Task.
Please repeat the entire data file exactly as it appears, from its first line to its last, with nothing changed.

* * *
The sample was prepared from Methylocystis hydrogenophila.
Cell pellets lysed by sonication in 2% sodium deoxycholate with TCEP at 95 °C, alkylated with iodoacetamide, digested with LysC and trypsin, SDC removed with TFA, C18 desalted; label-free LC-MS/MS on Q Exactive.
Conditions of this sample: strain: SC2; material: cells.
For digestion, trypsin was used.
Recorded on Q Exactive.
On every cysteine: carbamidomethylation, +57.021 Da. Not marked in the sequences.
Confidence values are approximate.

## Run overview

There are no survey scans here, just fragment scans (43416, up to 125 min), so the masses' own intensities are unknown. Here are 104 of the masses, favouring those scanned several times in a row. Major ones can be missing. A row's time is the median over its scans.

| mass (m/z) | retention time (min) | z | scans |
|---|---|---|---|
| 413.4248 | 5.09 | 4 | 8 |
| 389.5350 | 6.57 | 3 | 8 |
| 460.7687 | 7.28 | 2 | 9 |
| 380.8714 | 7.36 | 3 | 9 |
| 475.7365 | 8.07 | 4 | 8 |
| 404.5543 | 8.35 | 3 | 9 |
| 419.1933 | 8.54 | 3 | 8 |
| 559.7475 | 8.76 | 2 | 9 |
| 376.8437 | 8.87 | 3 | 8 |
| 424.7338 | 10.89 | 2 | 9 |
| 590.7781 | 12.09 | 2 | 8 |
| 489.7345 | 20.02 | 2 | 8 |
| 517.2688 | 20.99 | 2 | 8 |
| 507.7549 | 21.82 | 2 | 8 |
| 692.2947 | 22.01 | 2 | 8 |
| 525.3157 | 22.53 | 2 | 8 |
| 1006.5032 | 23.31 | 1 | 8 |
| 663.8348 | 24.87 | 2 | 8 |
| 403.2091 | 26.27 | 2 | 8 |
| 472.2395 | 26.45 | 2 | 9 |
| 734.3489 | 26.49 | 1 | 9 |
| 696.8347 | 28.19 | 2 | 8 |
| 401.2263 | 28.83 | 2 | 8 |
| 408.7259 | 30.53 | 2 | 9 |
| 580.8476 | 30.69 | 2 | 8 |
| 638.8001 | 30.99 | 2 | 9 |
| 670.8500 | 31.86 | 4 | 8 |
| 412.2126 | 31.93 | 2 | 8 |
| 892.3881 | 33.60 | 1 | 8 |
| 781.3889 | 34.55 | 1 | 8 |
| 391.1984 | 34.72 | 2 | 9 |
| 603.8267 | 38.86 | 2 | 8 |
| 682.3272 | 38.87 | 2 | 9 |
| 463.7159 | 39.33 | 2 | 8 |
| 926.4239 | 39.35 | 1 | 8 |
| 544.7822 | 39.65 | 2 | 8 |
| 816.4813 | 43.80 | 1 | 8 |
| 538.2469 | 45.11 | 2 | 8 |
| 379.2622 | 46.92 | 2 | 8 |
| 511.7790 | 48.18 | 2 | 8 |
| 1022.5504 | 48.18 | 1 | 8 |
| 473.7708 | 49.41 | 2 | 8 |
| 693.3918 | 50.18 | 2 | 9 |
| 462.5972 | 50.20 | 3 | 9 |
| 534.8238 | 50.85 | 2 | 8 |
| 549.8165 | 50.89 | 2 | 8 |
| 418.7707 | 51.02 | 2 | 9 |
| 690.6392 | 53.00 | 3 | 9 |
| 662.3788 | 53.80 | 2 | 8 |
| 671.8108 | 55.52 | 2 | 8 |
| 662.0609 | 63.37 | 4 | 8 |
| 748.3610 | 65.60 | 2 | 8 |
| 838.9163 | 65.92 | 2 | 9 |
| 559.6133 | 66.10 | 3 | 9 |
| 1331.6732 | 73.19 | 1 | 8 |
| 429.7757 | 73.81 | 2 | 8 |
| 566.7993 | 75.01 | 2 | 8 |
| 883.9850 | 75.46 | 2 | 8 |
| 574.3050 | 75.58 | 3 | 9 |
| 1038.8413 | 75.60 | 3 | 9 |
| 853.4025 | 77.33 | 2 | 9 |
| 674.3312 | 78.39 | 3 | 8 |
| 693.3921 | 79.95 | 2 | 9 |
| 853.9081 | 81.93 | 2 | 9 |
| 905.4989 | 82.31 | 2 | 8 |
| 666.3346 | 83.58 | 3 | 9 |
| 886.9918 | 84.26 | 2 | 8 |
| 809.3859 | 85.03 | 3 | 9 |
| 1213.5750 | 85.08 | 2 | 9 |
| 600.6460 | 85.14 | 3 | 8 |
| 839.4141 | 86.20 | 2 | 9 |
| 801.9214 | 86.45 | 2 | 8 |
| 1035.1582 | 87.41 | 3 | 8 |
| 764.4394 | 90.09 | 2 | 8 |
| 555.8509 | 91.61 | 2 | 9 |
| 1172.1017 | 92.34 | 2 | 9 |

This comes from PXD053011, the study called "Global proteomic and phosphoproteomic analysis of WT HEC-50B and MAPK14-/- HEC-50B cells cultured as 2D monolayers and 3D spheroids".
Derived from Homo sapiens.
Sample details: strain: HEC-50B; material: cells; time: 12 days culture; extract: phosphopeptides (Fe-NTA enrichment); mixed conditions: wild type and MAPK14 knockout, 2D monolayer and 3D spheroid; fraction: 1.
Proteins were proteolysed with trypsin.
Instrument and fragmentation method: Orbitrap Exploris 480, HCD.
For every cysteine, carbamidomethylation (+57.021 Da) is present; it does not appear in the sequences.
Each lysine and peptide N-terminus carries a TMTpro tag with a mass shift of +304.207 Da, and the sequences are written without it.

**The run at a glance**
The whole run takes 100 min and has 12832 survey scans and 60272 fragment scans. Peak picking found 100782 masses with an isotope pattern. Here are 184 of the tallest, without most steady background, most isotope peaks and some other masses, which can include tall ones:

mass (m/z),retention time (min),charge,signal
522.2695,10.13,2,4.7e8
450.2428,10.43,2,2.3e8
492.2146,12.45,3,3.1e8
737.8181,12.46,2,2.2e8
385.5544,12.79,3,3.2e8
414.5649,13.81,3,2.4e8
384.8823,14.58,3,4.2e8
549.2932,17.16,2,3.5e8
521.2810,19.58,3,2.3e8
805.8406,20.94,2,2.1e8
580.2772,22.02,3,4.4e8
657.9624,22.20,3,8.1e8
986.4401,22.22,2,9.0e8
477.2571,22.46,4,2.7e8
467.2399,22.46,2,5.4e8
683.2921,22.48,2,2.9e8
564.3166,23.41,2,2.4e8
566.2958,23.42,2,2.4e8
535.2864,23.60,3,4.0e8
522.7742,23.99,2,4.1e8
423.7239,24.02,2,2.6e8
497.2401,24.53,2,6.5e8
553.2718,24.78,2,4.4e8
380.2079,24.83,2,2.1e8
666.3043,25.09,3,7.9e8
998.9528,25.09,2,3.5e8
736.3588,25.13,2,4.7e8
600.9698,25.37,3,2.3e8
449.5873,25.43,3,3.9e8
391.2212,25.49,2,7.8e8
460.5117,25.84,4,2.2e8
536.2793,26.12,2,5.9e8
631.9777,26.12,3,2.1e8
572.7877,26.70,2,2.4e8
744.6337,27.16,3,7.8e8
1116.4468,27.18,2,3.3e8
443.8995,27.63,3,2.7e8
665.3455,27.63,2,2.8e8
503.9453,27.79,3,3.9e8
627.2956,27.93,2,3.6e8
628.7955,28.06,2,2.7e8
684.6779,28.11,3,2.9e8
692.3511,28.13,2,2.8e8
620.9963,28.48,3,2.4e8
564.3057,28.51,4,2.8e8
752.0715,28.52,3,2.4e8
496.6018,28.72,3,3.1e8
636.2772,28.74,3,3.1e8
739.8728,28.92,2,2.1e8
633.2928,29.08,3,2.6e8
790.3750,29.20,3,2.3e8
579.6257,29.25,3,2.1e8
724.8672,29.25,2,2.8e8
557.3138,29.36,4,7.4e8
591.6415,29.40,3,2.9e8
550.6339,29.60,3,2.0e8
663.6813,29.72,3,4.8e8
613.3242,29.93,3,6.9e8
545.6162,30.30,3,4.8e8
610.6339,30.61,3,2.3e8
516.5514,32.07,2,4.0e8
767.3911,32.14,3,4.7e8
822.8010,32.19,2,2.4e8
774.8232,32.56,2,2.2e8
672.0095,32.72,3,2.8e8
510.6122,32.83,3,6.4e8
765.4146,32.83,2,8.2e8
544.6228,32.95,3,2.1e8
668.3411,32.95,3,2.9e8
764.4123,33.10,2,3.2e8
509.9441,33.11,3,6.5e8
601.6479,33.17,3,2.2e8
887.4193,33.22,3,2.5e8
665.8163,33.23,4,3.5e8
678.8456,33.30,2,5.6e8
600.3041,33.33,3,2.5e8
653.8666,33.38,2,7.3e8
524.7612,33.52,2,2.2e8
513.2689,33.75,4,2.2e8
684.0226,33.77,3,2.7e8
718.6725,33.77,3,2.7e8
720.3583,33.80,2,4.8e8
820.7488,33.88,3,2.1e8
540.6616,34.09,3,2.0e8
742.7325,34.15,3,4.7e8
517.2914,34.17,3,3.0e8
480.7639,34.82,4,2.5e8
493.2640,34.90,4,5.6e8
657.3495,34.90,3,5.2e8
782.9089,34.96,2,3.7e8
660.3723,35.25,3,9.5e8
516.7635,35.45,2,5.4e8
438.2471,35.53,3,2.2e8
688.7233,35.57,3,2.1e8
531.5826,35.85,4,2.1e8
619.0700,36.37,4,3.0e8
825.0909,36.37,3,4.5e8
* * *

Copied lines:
The sample was prepared from Methylocystis hydrogenophila.
Cell pellets lysed by sonication in 2% sodium deoxycholate with TCEP at 95 °C, alkylated with iodoacetamide, digested with LysC and trypsin, SDC removed with TFA, C18 desalted; label-free LC-MS/MS on Q Exactive.
Conditions of this sample: strain: SC2; material: cells.
For digestion, trypsin was used.
Recorded on Q Exactive.
On every cysteine: carbamidomethylation, +57.021 Da. Not marked in the sequences.
Confidence values are approximate.

## Run overview

There are no survey scans here, just fragment scans (43416, up to 125 min), so the masses' own intensities are unknown. Here are 104 of the masses, favouring those scanned several times in a row. Major ones can be missing. A row's time is the median over its scans.

| mass (m/z) | retention time (min) | z | scans |
|---|---|---|---|
| 413.4248 | 5.09 | 4 | 8 |
| 389.5350 | 6.57 | 3 | 8 |
| 460.7687 | 7.28 | 2 | 9 |
| 380.8714 | 7.36 | 3 | 9 |
| 475.7365 | 8.07 | 4 | 8 |
| 404.5543 | 8.35 | 3 | 9 |
| 419.1933 | 8.54 | 3 | 8 |
| 559.7475 | 8.76 | 2 | 9 |
| 376.8437 | 8.87 | 3 | 8 |
| 424.7338 | 10.89 | 2 | 9 |
| 590.7781 | 12.09 | 2 | 8 |
| 489.7345 | 20.02 | 2 | 8 |
| 517.2688 | 20.99 | 2 | 8 |
| 507.7549 | 21.82 | 2 | 8 |
| 692.2947 | 22.01 | 2 | 8 |
| 525.3157 | 22.53 | 2 | 8 |
| 1006.5032 | 23.31 | 1 | 8 |
| 663.8348 | 24.87 | 2 | 8 |
| 403.2091 | 26.27 | 2 | 8 |
| 472.2395 | 26.45 | 2 | 9 |
| 734.3489 | 26.49 | 1 | 9 |
| 696.8347 | 28.19 | 2 | 8 |
| 401.2263 | 28.83 | 2 | 8 |
| 408.7259 | 30.53 | 2 | 9 |
| 580.8476 | 30.69 | 2 | 8 |
| 638.8001 | 30.99 | 2 | 9 |
| 670.8500 | 31.86 | 4 | 8 |
| 412.2126 | 31.93 | 2 | 8 |
| 892.3881 | 33.60 | 1 | 8 |
| 781.3889 | 34.55 | 1 | 8 |
| 391.1984 | 34.72 | 2 | 9 |
| 603.8267 | 38.86 | 2 | 8 |
| 682.3272 | 38.87 | 2 | 9 |
| 463.7159 | 39.33 | 2 | 8 |
| 926.4239 | 39.35 | 1 | 8 |
| 544.7822 | 39.65 | 2 | 8 |
| 816.4813 | 43.80 | 1 | 8 |
| 538.2469 | 45.11 | 2 | 8 |
| 379.2622 | 46.92 | 2 | 8 |
| 511.7790 | 48.18 | 2 | 8 |
| 1022.5504 | 48.18 | 1 | 8 |
| 473.7708 | 49.41 | 2 | 8 |
| 693.3918 | 50.18 | 2 | 9 |
| 462.5972 | 50.20 | 3 | 9 |
| 534.8238 | 50.85 | 2 | 8 |
| 549.8165 | 50.89 | 2 | 8 |
| 418.7707 | 51.02 | 2 | 9 |
| 690.6392 | 53.00 | 3 | 9 |
| 662.3788 | 53.80 | 2 | 8 |
| 671.8108 | 55.52 | 2 | 8 |
| 662.0609 | 63.37 | 4 | 8 |
| 748.3610 | 65.60 | 2 | 8 |
| 838.9163 | 65.92 | 2 | 9 |
| 559.6133 | 66.10 | 3 | 9 |
| 1331.6732 | 73.19 | 1 | 8 |
| 429.7757 | 73.81 | 2 | 8 |
| 566.7993 | 75.01 | 2 | 8 |
| 883.9850 | 75.46 | 2 | 8 |
| 574.3050 | 75.58 | 3 | 9 |
| 1038.8413 | 75.60 | 3 | 9 |
| 853.4025 | 77.33 | 2 | 9 |
| 674.3312 | 78.39 | 3 | 8 |
| 693.3921 | 79.95 | 2 | 9 |
| 853.9081 | 81.93 | 2 | 9 |
| 905.4989 | 82.31 | 2 | 8 |
| 666.3346 | 83.58 | 3 | 9 |
| 886.9918 | 84.26 | 2 | 8 |
| 809.3859 | 85.03 | 3 | 9 |
| 1213.5750 | 85.08 | 2 | 9 |
| 600.6460 | 85.14 | 3 | 8 |
| 839.4141 | 86.20 | 2 | 9 |
| 801.9214 | 86.45 | 2 | 8 |
| 1035.1582 | 87.41 | 3 | 8 |
| 764.4394 | 90.09 | 2 | 8 |
| 555.8509 | 91.61 | 2 | 9 |
| 1172.1017 | 92.34 | 2 | 9 |

This comes from PXD053011, the study called "Global proteomic and phosphoproteomic analysis of WT HEC-50B and MAPK14-/- HEC-50B cells cultured as 2D monolayers and 3D spheroids".
Derived from Homo sapiens.
Sample details: strain: HEC-50B; material: cells; time: 12 days culture; extract: phosphopeptides (Fe-NTA enrichment); mixed conditions: wild type and MAPK14 knockout, 2D monolayer and 3D spheroid; fraction: 1.
Proteins were proteolysed with trypsin.
Instrument and fragmentation method: Orbitrap Exploris 480, HCD.
For every cysteine, carbamidomethylation (+57.021 Da) is present; it does not appear in the sequences.
Each lysine and peptide N-terminus carries a TMTpro tag with a mass shift of +304.207 Da, and the sequences are written without it.

**The run at a glance**
The whole run takes 100 min and has 12832 survey scans and 60272 fragment scans. Peak picking found 100782 masses with an isotope pattern. Here are 184 of the tallest, without most steady background, most isotope peaks and some other masses, which can include tall ones:

mass (m/z),retention time (min),charge,signal
522.2695,10.13,2,4.7e8
450.2428,10.43,2,2.3e8
492.2146,12.45,3,3.1e8
737.8181,12.46,2,2.2e8
385.5544,12.79,3,3.2e8
414.5649,13.81,3,2.4e8
384.8823,14.58,3,4.2e8
549.2932,17.16,2,3.5e8
521.2810,19.58,3,2.3e8
805.8406,20.94,2,2.1e8
580.2772,22.02,3,4.4e8
657.9624,22.20,3,8.1e8
986.4401,22.22,2,9.0e8
477.2571,22.46,4,2.7e8
467.2399,22.46,2,5.4e8
683.2921,22.48,2,2.9e8
564.3166,23.41,2,2.4e8
566.2958,23.42,2,2.4e8
535.2864,23.60,3,4.0e8
522.7742,23.99,2,4.1e8
423.7239,24.02,2,2.6e8
497.2401,24.53,2,6.5e8
553.2718,24.78,2,4.4e8
380.2079,24.83,2,2.1e8
666.3043,25.09,3,7.9e8
998.9528,25.09,2,3.5e8
736.3588,25.13,2,4.7e8
600.9698,25.37,3,2.3e8
449.5873,25.43,3,3.9e8
391.2212,25.49,2,7.8e8
460.5117,25.84,4,2.2e8
536.2793,26.12,2,5.9e8
631.9777,26.12,3,2.1e8
572.7877,26.70,2,2.4e8
744.6337,27.16,3,7.8e8
1116.4468,27.18,2,3.3e8
443.8995,27.63,3,2.7e8
665.3455,27.63,2,2.8e8
503.9453,27.79,3,3.9e8
627.2956,27.93,2,3.6e8
628.7955,28.06,2,2.7e8
684.6779,28.11,3,2.9e8
692.3511,28.13,2,2.8e8
620.9963,28.48,3,2.4e8
564.3057,28.51,4,2.8e8
752.0715,28.52,3,2.4e8
496.6018,28.72,3,3.1e8
636.2772,28.74,3,3.1e8
739.8728,28.92,2,2.1e8
633.2928,29.08,3,2.6e8
790.3750,29.20,3,2.3e8
579.6257,29.25,3,2.1e8
724.8672,29.25,2,2.8e8
557.3138,29.36,4,7.4e8
591.6415,29.40,3,2.9e8
550.6339,29.60,3,2.0e8
663.6813,29.72,3,4.8e8
613.3242,29.93,3,6.9e8
545.6162,30.30,3,4.8e8
610.6339,30.61,3,2.3e8
516.5514,32.07,2,4.0e8
767.3911,32.14,3,4.7e8
822.8010,32.19,2,2.4e8
774.8232,32.56,2,2.2e8
672.0095,32.72,3,2.8e8
510.6122,32.83,3,6.4e8
765.4146,32.83,2,8.2e8
544.6228,32.95,3,2.1e8
668.3411,32.95,3,2.9e8
764.4123,33.10,2,3.2e8
509.9441,33.11,3,6.5e8
601.6479,33.17,3,2.2e8
887.4193,33.22,3,2.5e8
665.8163,33.23,4,3.5e8
678.8456,33.30,2,5.6e8
600.3041,33.33,3,2.5e8
653.8666,33.38,2,7.3e8
524.7612,33.52,2,2.2e8
513.2689,33.75,4,2.2e8
684.0226,33.77,3,2.7e8
718.6725,33.77,3,2.7e8
720.3583,33.80,2,4.8e8
820.7488,33.88,3,2.1e8
540.6616,34.09,3,2.0e8
742.7325,34.15,3,4.7e8
517.2914,34.17,3,3.0e8
480.7639,34.82,4,2.5e8
493.2640,34.90,4,5.6e8
657.3495,34.90,3,5.2e8
782.9089,34.96,2,3.7e8
660.3723,35.25,3,9.5e8
516.7635,35.45,2,5.4e8
438.2471,35.53,3,2.2e8
688.7233,35.57,3,2.1e8
531.5826,35.85,4,2.1e8
619.0700,36.37,4,3.0e8
825.0909,36.37,3,4.5e8